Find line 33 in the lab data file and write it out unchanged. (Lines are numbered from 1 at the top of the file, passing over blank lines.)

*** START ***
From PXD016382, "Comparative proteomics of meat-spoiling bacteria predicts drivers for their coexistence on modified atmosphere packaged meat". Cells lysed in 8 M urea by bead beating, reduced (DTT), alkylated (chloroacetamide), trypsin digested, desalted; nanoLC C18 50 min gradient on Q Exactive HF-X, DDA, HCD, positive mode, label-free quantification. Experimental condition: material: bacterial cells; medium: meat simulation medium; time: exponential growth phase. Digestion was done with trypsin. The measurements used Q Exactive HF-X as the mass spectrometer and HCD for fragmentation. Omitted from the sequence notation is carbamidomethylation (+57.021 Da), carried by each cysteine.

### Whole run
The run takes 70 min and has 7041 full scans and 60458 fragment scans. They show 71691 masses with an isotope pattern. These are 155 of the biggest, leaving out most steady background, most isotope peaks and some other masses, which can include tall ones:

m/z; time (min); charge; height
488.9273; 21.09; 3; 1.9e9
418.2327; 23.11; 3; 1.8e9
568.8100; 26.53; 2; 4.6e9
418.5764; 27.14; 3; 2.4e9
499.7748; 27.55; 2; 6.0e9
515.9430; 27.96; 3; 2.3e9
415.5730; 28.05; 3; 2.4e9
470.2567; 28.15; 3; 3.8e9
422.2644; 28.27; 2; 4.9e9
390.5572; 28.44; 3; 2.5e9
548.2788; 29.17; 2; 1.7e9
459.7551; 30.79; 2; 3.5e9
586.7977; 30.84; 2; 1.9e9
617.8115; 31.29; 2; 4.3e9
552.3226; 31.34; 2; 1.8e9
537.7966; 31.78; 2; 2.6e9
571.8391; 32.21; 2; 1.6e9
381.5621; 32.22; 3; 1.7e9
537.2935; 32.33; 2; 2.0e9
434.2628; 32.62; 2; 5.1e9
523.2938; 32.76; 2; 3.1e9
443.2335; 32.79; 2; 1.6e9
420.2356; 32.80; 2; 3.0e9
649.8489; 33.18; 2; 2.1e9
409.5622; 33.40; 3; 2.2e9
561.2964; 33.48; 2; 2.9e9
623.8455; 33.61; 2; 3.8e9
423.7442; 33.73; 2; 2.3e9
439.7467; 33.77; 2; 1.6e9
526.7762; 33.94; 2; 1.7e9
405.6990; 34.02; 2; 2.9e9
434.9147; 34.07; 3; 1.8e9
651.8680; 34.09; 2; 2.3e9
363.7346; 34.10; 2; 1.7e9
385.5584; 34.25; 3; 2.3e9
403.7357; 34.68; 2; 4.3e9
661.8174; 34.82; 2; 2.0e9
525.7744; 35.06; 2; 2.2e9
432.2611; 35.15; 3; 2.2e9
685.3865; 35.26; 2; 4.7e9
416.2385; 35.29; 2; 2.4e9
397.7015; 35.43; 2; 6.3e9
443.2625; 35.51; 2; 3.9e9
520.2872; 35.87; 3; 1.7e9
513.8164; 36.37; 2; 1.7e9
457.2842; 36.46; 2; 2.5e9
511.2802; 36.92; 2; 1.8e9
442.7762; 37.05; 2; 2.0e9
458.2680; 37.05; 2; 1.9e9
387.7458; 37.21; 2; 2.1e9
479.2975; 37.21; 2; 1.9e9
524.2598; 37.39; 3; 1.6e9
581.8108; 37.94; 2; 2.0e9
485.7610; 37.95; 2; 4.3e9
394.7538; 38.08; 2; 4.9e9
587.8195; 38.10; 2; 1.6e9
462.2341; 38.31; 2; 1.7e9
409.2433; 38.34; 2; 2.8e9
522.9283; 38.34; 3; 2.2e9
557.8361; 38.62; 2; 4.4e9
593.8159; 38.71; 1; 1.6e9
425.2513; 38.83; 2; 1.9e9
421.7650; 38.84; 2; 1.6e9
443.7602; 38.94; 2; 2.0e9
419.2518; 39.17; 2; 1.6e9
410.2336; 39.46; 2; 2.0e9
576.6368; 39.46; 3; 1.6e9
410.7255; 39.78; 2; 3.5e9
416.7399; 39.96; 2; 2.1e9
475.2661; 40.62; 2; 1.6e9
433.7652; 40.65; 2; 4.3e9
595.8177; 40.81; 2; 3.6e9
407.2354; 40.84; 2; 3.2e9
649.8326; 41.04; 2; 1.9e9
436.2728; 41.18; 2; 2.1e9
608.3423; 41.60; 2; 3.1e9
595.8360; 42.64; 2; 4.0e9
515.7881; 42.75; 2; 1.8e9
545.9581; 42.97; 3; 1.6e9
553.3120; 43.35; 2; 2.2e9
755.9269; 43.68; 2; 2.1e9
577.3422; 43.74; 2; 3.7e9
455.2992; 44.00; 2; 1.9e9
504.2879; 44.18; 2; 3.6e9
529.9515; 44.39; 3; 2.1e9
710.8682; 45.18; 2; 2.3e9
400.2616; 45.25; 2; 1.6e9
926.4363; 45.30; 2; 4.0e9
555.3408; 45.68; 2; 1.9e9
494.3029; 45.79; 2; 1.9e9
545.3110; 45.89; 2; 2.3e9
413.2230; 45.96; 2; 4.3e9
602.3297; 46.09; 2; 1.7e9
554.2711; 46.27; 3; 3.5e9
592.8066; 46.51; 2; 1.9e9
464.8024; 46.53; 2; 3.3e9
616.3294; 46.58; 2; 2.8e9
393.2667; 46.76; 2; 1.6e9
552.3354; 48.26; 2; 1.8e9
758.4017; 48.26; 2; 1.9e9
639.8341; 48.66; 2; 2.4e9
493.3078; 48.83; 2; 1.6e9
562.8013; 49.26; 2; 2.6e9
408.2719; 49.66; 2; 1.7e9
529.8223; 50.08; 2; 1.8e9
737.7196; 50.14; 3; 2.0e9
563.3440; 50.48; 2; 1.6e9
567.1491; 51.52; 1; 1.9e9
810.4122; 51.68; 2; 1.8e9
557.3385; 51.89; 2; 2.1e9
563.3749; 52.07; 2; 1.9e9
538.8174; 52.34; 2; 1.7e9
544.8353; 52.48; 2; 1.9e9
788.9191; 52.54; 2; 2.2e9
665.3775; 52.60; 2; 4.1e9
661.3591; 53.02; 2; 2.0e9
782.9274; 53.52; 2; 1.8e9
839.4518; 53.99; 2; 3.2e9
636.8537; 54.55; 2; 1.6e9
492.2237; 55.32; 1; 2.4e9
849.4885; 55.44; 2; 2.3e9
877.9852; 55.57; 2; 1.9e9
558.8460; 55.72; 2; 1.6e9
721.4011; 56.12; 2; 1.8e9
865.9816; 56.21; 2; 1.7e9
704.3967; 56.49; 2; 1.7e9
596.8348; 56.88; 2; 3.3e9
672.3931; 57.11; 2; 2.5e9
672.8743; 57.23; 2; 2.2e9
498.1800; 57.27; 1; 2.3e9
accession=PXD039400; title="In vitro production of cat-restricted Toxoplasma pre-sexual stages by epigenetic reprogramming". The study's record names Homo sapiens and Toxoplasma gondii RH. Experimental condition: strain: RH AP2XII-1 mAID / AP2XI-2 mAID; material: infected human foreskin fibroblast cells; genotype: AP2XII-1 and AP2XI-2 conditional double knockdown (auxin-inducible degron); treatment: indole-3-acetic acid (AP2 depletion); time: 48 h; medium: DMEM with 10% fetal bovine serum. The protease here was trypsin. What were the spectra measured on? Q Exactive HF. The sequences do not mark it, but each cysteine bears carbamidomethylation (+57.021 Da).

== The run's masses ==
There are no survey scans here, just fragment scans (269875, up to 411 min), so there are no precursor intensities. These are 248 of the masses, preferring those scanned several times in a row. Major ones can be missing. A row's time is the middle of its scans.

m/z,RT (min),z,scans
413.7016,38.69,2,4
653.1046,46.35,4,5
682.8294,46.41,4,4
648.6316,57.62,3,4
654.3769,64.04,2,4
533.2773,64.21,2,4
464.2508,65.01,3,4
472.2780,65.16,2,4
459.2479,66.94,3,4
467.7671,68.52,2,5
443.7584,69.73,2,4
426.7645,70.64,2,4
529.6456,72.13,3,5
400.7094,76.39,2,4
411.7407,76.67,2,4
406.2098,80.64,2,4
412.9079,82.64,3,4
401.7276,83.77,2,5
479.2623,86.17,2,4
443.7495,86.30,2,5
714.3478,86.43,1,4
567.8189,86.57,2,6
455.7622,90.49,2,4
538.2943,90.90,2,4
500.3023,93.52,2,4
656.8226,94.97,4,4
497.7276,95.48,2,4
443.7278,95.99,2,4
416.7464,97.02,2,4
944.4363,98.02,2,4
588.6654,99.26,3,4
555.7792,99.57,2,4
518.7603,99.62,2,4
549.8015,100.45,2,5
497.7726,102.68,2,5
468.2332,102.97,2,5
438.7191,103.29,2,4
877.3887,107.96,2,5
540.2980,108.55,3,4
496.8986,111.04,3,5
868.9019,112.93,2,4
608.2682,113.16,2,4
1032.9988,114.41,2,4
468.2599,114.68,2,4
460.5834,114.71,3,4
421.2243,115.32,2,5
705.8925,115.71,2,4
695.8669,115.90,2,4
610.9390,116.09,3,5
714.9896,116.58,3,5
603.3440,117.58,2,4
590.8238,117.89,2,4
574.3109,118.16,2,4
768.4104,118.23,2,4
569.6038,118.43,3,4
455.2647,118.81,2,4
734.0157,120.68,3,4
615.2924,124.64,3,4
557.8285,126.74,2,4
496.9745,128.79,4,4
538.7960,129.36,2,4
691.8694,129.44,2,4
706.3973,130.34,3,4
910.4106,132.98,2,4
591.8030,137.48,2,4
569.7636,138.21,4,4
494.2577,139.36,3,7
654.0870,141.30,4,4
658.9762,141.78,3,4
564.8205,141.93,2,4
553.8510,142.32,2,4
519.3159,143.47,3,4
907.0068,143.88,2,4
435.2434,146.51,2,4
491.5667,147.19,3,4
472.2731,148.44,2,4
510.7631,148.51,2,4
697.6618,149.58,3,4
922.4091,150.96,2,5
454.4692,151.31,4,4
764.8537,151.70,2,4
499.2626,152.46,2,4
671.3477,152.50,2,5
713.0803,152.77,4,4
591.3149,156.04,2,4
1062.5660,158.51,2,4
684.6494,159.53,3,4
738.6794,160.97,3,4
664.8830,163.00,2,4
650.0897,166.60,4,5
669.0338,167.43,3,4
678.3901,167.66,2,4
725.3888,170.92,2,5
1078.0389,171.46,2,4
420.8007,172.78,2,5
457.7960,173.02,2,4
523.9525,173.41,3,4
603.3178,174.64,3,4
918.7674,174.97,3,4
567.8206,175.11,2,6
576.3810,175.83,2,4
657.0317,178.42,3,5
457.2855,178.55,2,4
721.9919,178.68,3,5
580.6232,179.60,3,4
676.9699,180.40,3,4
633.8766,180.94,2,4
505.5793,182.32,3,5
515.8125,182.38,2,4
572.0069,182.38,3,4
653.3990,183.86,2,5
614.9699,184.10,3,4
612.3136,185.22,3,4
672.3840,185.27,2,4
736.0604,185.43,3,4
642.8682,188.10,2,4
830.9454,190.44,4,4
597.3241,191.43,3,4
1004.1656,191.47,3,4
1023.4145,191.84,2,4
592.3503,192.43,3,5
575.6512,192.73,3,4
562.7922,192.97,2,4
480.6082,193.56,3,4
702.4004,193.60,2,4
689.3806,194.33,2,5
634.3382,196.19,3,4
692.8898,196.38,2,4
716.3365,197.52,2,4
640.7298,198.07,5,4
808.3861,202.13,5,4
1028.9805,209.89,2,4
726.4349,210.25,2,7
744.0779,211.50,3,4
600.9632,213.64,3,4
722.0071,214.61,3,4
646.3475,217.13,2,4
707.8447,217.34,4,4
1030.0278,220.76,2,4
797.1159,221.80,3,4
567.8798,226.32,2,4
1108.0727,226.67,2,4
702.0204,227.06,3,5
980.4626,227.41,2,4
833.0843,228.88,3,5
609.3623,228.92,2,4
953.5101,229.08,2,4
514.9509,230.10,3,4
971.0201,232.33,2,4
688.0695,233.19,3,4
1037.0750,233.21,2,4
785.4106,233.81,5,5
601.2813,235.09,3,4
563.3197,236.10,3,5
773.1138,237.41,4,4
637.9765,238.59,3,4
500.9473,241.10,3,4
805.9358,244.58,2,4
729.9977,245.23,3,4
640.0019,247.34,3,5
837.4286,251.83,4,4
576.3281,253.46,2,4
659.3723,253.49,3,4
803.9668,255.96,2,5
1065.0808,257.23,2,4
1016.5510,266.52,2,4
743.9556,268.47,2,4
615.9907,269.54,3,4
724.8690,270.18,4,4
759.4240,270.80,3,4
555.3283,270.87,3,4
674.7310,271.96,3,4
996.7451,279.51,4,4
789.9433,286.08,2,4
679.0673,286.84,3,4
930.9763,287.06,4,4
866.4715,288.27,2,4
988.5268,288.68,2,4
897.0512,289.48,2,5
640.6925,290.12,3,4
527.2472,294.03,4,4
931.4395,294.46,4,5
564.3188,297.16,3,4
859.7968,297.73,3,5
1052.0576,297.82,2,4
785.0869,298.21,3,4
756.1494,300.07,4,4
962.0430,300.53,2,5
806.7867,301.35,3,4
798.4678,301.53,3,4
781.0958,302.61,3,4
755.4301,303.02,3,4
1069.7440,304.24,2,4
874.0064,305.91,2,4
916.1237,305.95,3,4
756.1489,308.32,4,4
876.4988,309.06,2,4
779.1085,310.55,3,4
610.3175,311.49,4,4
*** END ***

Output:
439.7467; 33.77; 2; 1.6e9